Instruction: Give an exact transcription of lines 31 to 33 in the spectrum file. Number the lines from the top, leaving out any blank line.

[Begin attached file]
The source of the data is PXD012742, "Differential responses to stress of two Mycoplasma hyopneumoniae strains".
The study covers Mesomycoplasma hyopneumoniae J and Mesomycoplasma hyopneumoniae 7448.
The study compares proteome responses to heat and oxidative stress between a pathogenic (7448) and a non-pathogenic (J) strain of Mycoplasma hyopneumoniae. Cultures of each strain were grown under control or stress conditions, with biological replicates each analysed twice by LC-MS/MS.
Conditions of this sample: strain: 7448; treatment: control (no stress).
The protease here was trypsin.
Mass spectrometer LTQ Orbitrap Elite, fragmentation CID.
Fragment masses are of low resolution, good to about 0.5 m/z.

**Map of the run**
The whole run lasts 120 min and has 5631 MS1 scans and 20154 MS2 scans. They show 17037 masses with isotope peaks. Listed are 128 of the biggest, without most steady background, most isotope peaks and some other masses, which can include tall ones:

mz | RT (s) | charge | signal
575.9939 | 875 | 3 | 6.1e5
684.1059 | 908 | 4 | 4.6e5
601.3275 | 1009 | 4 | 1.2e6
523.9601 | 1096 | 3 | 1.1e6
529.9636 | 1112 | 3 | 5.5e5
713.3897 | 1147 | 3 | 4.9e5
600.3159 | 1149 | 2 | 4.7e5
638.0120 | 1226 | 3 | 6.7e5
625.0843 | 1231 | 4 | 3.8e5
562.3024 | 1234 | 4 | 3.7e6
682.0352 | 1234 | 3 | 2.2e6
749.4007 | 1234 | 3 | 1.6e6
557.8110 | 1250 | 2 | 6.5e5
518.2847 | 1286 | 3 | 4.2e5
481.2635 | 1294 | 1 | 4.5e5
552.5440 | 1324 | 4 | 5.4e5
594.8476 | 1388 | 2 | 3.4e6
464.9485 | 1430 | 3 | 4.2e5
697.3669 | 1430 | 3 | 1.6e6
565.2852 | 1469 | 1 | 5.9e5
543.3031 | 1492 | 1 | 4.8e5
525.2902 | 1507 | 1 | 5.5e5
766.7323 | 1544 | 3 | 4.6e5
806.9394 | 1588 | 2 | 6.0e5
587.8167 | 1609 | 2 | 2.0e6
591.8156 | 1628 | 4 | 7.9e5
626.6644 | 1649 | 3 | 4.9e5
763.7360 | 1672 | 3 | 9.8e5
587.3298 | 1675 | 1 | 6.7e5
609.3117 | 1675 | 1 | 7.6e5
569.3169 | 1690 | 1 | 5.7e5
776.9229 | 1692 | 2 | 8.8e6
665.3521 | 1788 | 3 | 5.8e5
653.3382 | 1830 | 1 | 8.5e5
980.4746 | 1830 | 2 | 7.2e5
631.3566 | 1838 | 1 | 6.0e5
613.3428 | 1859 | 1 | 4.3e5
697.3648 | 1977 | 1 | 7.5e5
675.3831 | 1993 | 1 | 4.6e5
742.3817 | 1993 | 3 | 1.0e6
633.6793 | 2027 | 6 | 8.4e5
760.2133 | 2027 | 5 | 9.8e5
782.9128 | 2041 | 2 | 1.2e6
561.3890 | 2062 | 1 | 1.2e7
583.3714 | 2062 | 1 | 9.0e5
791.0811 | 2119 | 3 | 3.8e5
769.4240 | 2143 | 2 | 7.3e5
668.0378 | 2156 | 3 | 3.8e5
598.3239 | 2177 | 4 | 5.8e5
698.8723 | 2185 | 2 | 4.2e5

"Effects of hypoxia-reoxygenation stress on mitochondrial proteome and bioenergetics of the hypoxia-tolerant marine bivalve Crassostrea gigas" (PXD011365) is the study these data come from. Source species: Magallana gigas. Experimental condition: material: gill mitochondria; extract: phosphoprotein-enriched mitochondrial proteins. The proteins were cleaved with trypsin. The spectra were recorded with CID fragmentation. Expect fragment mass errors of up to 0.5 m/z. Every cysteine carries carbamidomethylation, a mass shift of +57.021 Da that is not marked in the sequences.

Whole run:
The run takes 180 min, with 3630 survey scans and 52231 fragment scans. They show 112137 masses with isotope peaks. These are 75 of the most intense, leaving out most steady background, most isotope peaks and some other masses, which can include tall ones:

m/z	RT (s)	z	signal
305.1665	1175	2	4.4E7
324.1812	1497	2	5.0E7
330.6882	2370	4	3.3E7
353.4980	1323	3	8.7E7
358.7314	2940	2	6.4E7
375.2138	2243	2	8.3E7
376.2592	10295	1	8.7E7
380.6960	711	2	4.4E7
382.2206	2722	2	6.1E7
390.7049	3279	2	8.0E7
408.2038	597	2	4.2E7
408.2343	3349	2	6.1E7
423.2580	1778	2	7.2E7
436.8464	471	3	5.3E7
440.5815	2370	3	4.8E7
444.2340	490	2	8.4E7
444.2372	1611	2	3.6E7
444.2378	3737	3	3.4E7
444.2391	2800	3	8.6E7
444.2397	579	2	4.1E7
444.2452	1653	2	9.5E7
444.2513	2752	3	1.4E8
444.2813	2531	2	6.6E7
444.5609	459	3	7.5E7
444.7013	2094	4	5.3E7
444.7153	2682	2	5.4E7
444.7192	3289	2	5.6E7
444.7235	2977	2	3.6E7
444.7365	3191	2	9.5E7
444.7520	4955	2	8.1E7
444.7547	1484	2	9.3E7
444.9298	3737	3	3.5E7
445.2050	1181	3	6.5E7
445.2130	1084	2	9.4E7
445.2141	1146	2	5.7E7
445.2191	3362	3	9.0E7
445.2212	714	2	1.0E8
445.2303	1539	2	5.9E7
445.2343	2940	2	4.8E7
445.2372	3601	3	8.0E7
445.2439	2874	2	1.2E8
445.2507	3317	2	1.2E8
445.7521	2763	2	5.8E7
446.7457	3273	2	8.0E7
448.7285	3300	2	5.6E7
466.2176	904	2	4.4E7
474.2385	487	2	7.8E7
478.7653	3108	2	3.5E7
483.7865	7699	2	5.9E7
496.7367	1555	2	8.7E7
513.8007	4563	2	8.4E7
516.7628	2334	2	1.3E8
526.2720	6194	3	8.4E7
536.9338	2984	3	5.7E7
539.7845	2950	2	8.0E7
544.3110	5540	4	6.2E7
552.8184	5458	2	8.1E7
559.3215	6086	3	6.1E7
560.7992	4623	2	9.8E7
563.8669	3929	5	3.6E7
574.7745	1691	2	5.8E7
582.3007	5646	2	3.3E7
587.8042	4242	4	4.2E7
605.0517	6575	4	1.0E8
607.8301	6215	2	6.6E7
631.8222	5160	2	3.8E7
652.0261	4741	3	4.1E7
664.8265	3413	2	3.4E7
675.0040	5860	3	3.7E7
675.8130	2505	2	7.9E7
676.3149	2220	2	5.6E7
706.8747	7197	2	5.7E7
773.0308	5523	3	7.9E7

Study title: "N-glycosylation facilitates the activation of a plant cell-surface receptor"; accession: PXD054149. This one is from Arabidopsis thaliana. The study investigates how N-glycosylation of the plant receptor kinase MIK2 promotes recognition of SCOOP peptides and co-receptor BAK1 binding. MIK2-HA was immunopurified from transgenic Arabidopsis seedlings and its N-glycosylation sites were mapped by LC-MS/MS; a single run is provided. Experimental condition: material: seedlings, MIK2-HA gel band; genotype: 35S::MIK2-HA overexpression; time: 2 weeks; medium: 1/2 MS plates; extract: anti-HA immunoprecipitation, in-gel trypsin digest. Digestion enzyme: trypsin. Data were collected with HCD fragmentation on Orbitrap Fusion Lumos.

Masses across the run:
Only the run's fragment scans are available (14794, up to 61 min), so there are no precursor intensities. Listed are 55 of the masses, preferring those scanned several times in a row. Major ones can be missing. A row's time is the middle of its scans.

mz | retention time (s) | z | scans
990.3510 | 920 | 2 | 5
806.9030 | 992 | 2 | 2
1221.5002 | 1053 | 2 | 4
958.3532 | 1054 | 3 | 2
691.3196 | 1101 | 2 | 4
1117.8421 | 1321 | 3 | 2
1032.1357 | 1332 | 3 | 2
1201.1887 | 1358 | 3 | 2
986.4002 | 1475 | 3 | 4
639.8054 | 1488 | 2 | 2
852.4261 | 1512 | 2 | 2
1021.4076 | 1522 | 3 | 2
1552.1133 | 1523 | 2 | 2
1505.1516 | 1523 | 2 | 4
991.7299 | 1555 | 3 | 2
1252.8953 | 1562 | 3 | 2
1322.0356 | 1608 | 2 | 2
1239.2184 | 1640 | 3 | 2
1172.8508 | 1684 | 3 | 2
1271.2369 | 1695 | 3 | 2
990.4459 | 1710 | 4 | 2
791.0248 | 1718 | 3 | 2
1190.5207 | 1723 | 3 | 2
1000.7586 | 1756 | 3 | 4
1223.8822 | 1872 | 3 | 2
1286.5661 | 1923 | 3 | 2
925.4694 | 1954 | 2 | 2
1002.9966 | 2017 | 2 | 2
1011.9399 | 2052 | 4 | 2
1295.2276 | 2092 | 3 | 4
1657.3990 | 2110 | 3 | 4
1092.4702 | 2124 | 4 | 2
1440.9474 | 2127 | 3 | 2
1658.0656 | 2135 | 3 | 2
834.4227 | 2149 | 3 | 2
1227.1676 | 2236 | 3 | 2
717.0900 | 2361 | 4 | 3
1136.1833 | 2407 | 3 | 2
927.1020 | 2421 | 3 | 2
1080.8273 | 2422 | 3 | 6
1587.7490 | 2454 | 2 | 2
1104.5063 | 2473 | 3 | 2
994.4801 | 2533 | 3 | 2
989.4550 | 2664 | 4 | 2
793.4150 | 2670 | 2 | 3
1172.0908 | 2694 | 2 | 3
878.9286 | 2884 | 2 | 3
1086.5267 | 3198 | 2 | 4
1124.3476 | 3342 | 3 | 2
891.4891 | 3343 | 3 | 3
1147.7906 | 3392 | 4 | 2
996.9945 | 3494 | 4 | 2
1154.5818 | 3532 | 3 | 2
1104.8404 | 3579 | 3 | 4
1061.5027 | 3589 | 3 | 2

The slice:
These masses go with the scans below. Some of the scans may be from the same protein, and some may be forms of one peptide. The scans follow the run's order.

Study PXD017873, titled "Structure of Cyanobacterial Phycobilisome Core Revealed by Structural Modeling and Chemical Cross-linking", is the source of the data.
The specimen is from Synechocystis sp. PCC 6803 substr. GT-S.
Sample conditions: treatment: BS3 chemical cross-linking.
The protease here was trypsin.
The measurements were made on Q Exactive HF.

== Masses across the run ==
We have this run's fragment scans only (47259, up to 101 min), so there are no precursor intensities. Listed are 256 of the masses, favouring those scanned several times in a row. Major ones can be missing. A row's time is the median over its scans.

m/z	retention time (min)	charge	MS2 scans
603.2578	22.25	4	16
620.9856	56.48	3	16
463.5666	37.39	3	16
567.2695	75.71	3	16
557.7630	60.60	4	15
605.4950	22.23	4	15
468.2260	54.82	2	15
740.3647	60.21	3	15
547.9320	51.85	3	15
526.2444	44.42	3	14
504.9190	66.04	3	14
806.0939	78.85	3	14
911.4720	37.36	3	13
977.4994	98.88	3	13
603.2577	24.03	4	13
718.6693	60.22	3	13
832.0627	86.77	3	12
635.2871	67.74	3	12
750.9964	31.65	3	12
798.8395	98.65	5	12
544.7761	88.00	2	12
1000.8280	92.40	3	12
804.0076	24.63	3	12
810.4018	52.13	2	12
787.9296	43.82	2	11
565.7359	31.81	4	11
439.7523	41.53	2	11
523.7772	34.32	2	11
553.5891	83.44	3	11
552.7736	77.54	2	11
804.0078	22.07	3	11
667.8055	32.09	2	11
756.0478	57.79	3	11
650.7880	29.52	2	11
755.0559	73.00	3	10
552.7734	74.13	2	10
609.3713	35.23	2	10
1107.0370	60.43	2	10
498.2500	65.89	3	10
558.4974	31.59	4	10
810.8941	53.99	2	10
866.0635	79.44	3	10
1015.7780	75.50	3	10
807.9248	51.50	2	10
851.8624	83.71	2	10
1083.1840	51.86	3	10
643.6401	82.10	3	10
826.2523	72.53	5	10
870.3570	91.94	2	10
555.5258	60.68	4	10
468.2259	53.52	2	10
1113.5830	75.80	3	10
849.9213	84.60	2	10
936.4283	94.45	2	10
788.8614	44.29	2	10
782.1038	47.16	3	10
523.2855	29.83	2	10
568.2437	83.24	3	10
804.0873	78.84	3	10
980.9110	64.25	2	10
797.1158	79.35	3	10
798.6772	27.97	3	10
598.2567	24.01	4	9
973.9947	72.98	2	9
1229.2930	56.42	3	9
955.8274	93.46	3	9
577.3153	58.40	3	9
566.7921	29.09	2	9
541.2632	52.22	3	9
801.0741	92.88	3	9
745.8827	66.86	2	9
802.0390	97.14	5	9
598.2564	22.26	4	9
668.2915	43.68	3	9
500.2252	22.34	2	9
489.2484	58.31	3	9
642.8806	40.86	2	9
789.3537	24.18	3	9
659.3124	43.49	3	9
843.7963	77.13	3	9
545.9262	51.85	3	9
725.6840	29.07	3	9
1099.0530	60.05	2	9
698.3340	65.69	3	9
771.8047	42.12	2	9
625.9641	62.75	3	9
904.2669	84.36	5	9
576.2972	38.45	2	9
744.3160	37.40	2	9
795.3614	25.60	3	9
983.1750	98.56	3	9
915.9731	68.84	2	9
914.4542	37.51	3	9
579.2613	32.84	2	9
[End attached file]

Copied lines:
543.3031 | 1492 | 1 | 4.8e5
525.2902 | 1507 | 1 | 5.5e5
766.7323 | 1544 | 3 | 4.6e5